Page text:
Climate uncertainty and policy making—what do policy makers want to know?

Abstract

In climate change science, the existence of a high degree of uncertainty seems to be the cause of anxiety for many scientists because it appears to undermine the authority of the science. One of the assertions made by the so-called sceptics against the scientific consensus on climate change is that because the science is so uncertain, there is no basis for taking action. The response of the climate change science community has been to develop in-depth analyses of uncertainty of increasing sophistication and complexity. In most areas of policy making, the normal situation is characterised by complexity, ambiguity and uncertainty. Therefore, dealing with uncertainty is not an unusual state of affairs for policy makers. However, the overemphasis given to uncertainty in the climate science discourse by scientists working in the field has been self-defeating as it has led to confusion among the intended recipients of the policy relevant scientific knowledge and allowed room for scepticism to grow. Climate change scientists should instead communicate and engage with policy makers (and the public) on those things that we know with confidence.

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Fig. 1

Notes

  1. 1.

    Climate change sceptic is the term used throughout this paper to denote those whose views range from outright denial of man-made climate change as an observable phenomenon to those who, though accepting that climate change may be happening, do not accept that a case has been made for urgent action (see below).

  2. 2.

    This confidence shown by UK climate scientists in the predictive skill of climate modelling was used to secure government funding support (see Mahony and Hulme 2016).

  3. 3.

    The author coordinated the DECC’s scientific response to the ASA adjudication. The exchanges between DECC and ASA at one point reached somewhat absurdist proportions in respect of delineating what kind of statements could or could not justify the use of the phrase “will happen” and what kind of subjective probabilities ought to be assigned to these kinds of statements.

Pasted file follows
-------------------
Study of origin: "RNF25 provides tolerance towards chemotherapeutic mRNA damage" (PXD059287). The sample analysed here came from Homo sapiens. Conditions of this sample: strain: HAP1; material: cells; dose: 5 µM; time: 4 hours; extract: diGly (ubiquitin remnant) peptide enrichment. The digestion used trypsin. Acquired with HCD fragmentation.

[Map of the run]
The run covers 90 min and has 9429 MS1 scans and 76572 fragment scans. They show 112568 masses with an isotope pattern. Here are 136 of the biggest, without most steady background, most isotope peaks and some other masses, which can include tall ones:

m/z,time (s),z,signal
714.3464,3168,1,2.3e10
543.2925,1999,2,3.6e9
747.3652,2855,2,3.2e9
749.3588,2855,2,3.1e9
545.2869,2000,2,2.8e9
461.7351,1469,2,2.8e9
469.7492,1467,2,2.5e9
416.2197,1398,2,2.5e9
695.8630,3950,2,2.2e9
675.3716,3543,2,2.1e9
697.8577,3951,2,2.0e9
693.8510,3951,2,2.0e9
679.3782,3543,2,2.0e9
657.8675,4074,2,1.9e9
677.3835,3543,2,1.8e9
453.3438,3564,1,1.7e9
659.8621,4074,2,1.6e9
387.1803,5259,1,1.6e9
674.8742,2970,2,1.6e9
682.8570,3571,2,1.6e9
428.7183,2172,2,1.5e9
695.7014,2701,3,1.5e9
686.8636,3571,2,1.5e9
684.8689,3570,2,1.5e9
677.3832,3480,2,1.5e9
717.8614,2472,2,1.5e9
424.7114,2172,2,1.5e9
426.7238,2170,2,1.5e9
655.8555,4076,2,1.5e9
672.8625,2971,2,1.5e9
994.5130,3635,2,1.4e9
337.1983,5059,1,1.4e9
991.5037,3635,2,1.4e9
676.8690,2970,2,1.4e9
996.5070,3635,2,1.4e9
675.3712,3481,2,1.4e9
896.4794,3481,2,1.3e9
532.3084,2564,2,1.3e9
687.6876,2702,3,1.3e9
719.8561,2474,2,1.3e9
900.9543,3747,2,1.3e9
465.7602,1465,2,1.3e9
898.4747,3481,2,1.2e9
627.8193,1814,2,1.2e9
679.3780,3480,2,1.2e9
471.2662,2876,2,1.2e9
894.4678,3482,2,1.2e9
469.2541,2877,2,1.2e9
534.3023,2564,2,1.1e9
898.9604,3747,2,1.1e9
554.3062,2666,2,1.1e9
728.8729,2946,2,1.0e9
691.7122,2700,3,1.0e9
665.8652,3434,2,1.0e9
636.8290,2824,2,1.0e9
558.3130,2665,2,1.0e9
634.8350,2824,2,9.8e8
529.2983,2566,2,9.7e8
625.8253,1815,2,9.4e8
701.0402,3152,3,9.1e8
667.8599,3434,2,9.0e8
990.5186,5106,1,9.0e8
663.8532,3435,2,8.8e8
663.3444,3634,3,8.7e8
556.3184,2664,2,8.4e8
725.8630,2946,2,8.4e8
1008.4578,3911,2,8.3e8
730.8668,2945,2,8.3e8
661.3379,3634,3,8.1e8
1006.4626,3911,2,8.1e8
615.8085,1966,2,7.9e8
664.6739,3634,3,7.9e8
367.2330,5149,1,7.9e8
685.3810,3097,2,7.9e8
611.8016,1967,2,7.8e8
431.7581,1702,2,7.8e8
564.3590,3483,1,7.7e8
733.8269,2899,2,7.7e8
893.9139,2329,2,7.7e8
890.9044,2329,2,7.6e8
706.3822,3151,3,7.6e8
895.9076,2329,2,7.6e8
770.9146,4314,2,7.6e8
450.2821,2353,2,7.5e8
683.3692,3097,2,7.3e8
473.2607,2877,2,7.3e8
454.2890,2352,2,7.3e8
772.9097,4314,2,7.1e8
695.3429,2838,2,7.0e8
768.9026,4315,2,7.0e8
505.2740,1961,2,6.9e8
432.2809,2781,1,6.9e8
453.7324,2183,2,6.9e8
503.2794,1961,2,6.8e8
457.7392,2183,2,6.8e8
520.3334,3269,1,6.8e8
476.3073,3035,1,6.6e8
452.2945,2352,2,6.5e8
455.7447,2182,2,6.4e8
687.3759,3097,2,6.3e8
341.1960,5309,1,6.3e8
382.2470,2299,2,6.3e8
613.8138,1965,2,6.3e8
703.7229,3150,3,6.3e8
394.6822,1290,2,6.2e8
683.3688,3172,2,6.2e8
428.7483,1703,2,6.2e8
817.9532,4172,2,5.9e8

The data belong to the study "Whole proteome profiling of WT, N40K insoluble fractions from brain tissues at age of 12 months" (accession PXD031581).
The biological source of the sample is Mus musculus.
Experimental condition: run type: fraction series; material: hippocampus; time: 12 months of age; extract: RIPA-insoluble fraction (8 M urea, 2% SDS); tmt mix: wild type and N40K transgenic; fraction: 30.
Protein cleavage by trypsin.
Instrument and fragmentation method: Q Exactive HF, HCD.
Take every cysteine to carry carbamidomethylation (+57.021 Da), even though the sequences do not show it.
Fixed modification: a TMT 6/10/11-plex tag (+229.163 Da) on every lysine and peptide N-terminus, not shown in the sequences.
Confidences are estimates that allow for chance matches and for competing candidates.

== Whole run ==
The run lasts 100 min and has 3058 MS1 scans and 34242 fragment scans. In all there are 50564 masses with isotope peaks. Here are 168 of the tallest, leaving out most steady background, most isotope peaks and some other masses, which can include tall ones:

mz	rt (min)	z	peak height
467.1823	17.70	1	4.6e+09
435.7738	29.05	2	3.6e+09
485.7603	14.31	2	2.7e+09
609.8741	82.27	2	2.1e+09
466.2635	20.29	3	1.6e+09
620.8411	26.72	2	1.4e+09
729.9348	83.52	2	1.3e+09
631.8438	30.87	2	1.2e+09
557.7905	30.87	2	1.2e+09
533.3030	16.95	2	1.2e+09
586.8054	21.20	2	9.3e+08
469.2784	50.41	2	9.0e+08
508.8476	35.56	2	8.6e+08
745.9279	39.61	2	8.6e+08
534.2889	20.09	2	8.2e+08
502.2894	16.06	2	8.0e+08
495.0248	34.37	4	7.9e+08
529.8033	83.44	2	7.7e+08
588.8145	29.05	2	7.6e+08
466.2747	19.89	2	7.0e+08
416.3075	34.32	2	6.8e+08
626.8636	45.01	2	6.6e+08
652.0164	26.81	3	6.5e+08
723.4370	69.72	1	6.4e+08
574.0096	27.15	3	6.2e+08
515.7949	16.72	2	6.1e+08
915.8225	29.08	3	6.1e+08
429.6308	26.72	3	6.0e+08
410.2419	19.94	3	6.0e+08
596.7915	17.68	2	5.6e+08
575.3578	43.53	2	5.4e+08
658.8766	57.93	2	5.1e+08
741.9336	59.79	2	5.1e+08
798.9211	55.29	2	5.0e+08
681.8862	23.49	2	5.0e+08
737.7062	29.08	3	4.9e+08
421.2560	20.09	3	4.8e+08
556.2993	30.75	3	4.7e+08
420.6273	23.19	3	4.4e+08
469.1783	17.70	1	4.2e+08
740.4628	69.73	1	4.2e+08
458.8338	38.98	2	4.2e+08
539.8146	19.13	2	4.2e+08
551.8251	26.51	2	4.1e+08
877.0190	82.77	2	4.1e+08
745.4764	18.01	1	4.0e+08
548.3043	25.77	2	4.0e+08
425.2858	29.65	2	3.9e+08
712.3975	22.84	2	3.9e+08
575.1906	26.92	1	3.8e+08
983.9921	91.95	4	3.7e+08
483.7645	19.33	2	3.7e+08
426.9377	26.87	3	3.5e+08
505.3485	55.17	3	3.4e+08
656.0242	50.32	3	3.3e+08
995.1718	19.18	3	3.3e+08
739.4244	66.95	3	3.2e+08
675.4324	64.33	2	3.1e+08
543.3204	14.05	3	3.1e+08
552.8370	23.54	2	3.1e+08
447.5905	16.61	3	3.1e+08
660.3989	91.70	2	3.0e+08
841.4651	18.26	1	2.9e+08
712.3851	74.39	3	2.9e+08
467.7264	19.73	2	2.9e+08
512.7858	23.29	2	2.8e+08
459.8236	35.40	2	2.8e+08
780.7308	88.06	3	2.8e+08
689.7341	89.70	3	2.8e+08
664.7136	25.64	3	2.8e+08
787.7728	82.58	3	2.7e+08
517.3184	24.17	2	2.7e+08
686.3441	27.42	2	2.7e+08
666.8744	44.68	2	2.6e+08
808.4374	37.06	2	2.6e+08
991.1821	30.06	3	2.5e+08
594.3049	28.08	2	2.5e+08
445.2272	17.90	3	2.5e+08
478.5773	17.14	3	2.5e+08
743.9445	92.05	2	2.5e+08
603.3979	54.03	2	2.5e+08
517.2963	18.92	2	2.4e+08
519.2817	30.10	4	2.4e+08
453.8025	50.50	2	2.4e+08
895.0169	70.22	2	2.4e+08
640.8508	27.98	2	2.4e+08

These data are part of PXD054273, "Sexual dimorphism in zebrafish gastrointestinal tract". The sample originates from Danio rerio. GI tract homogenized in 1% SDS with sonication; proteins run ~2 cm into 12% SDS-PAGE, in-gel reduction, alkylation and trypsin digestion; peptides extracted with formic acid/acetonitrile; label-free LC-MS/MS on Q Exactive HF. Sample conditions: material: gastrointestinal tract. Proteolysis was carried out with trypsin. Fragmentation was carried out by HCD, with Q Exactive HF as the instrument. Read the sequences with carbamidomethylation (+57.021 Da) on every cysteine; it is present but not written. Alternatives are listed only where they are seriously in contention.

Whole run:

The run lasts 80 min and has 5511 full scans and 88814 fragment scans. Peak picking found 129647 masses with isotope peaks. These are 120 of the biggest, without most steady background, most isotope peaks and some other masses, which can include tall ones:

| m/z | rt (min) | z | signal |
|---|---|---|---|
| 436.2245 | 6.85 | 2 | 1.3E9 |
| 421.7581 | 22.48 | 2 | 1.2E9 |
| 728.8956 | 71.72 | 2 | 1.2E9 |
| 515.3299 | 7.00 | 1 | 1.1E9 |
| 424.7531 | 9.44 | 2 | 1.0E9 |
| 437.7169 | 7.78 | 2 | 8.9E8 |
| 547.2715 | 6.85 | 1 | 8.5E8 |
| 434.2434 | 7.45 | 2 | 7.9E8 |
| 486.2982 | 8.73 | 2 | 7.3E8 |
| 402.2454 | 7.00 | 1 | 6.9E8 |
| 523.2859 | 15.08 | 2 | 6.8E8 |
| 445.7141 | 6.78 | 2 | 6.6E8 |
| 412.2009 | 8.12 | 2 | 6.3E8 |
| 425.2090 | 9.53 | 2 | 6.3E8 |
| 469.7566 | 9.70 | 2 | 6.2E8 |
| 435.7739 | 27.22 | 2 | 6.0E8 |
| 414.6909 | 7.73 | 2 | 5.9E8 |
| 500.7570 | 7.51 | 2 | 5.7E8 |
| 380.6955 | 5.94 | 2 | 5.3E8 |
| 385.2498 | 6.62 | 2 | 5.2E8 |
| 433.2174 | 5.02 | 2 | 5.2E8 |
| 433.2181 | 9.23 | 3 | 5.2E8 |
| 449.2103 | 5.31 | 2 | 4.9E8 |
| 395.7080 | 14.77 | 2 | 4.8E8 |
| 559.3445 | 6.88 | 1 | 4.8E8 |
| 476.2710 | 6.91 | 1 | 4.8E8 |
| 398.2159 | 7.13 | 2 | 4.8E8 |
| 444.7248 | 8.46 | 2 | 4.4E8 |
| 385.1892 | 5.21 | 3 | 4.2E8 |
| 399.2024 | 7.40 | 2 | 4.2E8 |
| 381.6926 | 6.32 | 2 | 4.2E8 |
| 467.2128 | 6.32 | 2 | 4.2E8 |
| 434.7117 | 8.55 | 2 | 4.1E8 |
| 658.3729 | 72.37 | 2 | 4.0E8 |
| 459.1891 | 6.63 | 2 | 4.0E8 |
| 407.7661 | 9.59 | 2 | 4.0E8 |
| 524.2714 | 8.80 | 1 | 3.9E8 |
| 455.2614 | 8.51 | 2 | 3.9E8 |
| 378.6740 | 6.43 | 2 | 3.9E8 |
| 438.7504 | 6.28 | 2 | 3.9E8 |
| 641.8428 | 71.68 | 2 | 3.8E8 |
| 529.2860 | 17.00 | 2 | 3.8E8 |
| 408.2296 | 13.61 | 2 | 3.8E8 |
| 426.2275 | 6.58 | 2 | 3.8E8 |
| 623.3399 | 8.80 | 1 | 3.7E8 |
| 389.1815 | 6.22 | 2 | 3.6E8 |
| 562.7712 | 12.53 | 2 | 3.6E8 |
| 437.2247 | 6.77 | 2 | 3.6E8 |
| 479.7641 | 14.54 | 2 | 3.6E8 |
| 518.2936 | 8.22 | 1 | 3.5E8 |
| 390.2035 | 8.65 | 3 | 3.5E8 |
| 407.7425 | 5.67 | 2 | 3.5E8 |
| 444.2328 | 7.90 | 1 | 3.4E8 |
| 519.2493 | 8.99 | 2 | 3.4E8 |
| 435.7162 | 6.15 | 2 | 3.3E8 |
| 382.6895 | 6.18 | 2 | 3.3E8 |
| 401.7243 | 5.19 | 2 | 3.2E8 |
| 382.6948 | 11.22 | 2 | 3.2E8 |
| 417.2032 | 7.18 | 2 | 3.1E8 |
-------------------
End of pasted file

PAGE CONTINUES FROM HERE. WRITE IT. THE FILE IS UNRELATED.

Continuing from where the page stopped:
4. 4.

    Recently, however, the BBC has introduced new guidelines for coverage of the climate change debate wherein it asked staff to be aware of false balance and stated that it was not necessary to include outright deniers of climate change. (https://www.theguardian.com/environment/2018/sep/07/bbc-we-get-climate-change-coverage-wrong-too-often)

  5. 5.

    Arguably Knightian uncertainty is of most interest in climate change science as it concerns conditional statements about what would happen if a certain scenario transpires and about which there is no prior information (Knight 1921).

  6. 6.

    Smith and Stern (2011) argue that there must be room for speculation by scientists about what future states of the world would be like and that this kind of speculation is of value to policy makers e.g. what a world that was on average 5 °C warmer than today would look like.

  7. 7.

    A manifestation of the belief widely held by policy makers in the UK Department of Energy and Climate Change that the scientific case for climate change had already been made was the effort made to close down the Hadley Centre Climate Research Programme as it was felt that a government-funded research programme on climate modelling was no longer necessary. Two consecutive reviews were initiated. However, both reviews concluded that the Hadley Centre provided “essential and world-leading climate modelling services to Government.” (Government Office for Science 2010).

  8. 8.

    In one briefing exchange with a Minister during the “Climategate” episode where he was to appear on a major UK TV current affairs programme and also appear against a well-known climate sceptic, the author explained that the temperature projections in the IPCC 4th Assessment Report for the A1F1 (high fossil fuel) and B1 (clean energy technologies) SRES scenarios did not start to diverge much until the 2040s. This came as a surprise to the Minister and brought home the point that action taken now may not have any observable impact for decades as the temperature trajectories were similar for both scenarios until then. A politically challenging argument to make.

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Meah, N. Climate uncertainty and policy making—what do policy makers want to know?. Reg Environ Change 19, 1611–1621 (2019). https://doi.org/10.1007/s10113-019-01492-w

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Keywords

  • Climate change
  • Science policy
  • Uncertainty
  • Science communication